|MadSci Network: Physics|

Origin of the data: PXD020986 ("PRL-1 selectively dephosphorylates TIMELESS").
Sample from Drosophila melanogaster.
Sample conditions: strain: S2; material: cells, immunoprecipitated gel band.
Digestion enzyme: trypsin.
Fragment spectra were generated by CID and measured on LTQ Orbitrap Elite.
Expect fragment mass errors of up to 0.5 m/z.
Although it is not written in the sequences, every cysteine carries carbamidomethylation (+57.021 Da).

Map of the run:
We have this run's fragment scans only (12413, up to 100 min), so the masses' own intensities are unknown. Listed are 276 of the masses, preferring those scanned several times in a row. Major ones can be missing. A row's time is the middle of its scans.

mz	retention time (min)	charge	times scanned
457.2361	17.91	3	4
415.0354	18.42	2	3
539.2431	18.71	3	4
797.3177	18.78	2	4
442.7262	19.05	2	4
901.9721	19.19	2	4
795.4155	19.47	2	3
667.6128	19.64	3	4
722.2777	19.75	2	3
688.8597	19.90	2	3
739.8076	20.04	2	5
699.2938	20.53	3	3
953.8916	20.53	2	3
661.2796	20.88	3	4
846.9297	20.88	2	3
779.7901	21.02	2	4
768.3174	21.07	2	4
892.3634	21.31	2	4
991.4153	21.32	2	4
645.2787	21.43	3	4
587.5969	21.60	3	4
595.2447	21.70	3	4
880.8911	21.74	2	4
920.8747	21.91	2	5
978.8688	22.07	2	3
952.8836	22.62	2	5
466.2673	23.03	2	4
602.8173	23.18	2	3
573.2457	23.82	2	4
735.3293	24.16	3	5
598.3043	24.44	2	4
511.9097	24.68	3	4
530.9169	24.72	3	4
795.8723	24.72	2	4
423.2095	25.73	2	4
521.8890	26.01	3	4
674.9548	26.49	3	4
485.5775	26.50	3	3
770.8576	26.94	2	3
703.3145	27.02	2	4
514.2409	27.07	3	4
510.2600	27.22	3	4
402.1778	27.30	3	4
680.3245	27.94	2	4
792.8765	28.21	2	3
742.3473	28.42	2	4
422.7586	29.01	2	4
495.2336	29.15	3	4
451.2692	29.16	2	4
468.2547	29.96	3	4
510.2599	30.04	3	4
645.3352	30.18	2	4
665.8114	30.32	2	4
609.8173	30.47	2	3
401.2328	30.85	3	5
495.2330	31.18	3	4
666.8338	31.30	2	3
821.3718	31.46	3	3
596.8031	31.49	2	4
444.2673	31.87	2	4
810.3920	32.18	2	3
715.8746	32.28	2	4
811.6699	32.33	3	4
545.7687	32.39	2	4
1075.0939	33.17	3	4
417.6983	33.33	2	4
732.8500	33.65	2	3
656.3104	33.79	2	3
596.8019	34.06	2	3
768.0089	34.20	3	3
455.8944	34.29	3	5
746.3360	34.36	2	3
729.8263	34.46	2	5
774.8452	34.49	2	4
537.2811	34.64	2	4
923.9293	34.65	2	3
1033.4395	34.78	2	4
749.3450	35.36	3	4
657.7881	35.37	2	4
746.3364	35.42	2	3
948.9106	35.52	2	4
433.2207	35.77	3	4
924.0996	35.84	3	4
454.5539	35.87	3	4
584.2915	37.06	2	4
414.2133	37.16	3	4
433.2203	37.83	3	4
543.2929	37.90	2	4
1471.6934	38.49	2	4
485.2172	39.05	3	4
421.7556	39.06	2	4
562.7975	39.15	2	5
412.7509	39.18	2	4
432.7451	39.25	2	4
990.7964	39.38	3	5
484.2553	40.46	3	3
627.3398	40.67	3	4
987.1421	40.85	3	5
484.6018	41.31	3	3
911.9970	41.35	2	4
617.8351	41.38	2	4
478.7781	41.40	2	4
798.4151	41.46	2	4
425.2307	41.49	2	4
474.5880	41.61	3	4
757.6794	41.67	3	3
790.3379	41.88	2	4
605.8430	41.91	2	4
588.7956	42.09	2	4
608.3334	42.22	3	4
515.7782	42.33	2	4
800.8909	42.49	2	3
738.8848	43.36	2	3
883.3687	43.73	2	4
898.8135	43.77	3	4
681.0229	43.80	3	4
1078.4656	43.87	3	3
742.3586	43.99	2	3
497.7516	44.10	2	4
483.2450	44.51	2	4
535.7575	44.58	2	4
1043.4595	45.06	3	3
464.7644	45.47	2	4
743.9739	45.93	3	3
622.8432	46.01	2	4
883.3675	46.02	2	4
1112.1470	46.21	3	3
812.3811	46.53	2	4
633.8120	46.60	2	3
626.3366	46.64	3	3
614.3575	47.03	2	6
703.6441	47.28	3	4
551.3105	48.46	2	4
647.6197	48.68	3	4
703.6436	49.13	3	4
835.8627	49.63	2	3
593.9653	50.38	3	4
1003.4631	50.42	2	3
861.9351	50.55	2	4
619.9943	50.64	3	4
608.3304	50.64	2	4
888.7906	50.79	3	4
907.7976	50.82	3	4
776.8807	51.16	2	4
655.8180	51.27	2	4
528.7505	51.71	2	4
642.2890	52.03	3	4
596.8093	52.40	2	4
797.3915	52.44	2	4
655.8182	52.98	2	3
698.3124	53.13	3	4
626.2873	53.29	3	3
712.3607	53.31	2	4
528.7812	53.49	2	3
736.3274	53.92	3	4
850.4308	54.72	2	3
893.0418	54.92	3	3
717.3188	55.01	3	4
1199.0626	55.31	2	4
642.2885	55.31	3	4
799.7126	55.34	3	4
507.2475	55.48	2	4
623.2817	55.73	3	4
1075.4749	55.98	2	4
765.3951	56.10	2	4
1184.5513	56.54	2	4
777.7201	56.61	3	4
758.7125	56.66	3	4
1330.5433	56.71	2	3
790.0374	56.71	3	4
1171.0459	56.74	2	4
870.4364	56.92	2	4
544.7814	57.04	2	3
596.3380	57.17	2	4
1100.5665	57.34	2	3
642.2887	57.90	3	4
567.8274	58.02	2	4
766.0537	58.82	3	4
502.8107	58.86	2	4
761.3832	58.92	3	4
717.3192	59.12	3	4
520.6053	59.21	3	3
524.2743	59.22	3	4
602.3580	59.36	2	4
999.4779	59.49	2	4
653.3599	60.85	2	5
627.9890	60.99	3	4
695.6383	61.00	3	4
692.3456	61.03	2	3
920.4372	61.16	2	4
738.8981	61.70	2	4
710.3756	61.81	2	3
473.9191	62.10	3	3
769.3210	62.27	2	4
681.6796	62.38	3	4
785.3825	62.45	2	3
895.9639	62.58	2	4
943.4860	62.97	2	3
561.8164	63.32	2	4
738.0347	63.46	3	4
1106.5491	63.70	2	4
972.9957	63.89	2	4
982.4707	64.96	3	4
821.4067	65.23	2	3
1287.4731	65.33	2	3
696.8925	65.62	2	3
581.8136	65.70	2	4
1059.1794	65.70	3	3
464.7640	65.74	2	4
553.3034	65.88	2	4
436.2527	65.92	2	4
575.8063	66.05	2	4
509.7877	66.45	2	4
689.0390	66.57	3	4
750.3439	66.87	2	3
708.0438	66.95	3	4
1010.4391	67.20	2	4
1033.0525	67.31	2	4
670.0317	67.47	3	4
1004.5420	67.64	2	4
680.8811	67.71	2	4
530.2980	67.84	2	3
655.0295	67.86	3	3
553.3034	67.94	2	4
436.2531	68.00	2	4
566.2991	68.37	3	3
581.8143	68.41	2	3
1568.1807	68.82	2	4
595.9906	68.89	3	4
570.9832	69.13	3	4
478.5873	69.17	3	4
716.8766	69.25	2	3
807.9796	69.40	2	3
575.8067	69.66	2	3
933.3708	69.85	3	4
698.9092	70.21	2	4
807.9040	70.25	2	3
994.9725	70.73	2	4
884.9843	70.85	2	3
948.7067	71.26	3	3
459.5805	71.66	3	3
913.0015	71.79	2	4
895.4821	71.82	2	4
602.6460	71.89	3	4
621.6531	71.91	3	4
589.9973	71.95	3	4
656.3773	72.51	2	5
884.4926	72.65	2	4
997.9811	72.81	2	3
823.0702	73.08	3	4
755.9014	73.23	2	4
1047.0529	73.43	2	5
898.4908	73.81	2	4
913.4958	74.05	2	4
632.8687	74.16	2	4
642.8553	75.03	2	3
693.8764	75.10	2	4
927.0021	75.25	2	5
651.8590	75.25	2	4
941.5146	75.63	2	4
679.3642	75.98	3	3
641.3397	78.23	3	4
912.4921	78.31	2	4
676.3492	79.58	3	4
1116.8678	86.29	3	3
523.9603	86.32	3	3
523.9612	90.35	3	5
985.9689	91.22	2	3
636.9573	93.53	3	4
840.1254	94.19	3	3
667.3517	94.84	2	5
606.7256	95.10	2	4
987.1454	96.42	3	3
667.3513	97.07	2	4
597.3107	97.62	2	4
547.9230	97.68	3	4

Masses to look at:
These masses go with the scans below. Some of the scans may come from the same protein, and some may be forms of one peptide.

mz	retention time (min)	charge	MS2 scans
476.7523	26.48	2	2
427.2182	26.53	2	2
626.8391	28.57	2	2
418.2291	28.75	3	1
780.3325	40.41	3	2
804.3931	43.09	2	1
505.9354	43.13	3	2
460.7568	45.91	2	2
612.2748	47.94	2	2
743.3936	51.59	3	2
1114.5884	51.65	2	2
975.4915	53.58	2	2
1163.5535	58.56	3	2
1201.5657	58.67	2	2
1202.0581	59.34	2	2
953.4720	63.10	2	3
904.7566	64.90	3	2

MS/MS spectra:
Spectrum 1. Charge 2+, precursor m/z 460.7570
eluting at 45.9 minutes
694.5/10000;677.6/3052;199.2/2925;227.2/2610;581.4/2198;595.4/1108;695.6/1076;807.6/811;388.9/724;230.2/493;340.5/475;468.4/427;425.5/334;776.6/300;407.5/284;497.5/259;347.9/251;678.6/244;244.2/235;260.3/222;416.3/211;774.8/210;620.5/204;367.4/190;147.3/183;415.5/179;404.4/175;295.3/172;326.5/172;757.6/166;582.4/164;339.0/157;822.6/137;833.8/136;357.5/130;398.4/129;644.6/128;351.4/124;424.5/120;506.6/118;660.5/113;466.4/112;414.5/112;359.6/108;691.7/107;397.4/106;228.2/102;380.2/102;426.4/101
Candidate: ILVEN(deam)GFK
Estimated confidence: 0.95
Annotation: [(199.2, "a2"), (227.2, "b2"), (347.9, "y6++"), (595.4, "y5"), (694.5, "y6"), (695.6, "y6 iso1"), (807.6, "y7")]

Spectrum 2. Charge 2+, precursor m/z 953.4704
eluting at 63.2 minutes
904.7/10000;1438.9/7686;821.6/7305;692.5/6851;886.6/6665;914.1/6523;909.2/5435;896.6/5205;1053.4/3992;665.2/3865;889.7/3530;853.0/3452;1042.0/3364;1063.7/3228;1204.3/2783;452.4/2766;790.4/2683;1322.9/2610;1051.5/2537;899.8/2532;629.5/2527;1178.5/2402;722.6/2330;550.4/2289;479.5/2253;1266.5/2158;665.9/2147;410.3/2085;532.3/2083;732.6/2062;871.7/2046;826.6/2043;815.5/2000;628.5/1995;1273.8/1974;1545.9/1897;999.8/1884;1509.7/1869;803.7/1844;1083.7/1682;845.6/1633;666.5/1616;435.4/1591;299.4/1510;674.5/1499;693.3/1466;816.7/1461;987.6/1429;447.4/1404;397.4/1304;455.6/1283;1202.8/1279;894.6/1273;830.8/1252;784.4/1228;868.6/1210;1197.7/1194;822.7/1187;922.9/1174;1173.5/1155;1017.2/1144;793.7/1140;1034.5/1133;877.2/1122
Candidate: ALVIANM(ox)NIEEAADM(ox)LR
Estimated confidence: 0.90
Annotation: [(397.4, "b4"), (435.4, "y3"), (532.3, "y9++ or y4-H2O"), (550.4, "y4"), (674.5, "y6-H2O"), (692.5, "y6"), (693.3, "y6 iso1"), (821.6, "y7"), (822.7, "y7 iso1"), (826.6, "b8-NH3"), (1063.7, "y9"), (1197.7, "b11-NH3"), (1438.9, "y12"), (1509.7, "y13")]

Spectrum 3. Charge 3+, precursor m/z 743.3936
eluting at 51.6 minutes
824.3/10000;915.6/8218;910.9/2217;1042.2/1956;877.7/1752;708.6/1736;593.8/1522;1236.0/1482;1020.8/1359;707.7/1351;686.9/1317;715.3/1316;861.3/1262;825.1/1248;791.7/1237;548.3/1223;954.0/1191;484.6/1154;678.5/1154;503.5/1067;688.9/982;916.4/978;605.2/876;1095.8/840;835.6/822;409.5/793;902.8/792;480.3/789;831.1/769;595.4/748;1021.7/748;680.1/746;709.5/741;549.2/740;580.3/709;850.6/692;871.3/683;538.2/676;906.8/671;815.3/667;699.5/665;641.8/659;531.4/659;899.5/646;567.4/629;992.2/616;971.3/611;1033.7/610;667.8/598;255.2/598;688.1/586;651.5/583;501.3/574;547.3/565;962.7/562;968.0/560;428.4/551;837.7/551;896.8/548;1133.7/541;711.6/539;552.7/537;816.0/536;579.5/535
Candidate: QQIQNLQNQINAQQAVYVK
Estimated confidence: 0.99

The Child-Langmuir Law describes the relation between the current and the voltage between the cathode and the anode. Generally the equation for Child-Langmuir Law is J=4/9*K/s*V^(3/2)=2.330*10^(-6)*V^(3/2)/s while J is the current (A) V is the voltage between the cathode and the anode (V) K = eps0*sqrt(2*e/m) is a constant, e is the charge of electron, m is the mass of electron, eps0 is the permittivity of vacuum s is a constant depending on the shape of the anode and cathode, its unit is cm^2. For simplicity, consider a 1-D problem, i.e. the anode and the cathode are two infinite parallel plates, one at x=0, the other at x=d. In this case the shape parameter s in the Child-Langmuir Law is s=d^2 Now let's derive this equation. Assume the potential is V(x), we'll have Possion's equation d^2 V rho ----- = - ---- d^2 x eps while rho(x) is the density of the charge, eps is the permittivity of the medium. Assume V(0)=0, electrons move from x=0 toward x=d, at x=x' electron will gain energy e*V(x'), therefore its speed is v = sqrt(2*e*V/m) while m is the mass of the electron Assume the current distribution is J(x). It should be noticed that in steady state J is constant due to the conservation of electric charges: d rho d J ----- = - ------ = 0 d t d x The relation between rho(x) and J is J = rho * v Therefore rho = J/v = J/sqrt(2*e*V/m) By substitution of the above equation into Possion's equation, we can obtain d^2 V J/sqrt(2*e*V/m) ----- = - ---------------- d^2 x eps This ordinary differential equation can be easily solved by assuming V(x)=a*x^b and substituting it into the above equation J/sqrt(2*e/m) a*b*(b-1)*x^(b-2) = - ---------------- /sqrt(a*x^b) eps therefore b-2=-b/2 a^(3/2)*b*(b-1)=-J/sqrt(2*e/m)/eps From the above equations we obtain b=4/3 a=[-J/sqrt(2*e/m)/eps*9/4]^(2/3) Therefore V(x)=[-J/sqrt(2*e/m)/eps*9/4]^(2/3)*x^(4/3) which can be simplified as J=-4/9/x^2*eps*sqrt(2*e/m)*V^(3/2) If V(x)>0, J<0, which means the current flows from higher potential to lower potential, just in inverse direction of the motion of the electrons. References J. P. Barbour et al., Space-charge effects in field emission, Phys. Rev. 92 (1): 45-51, 1953.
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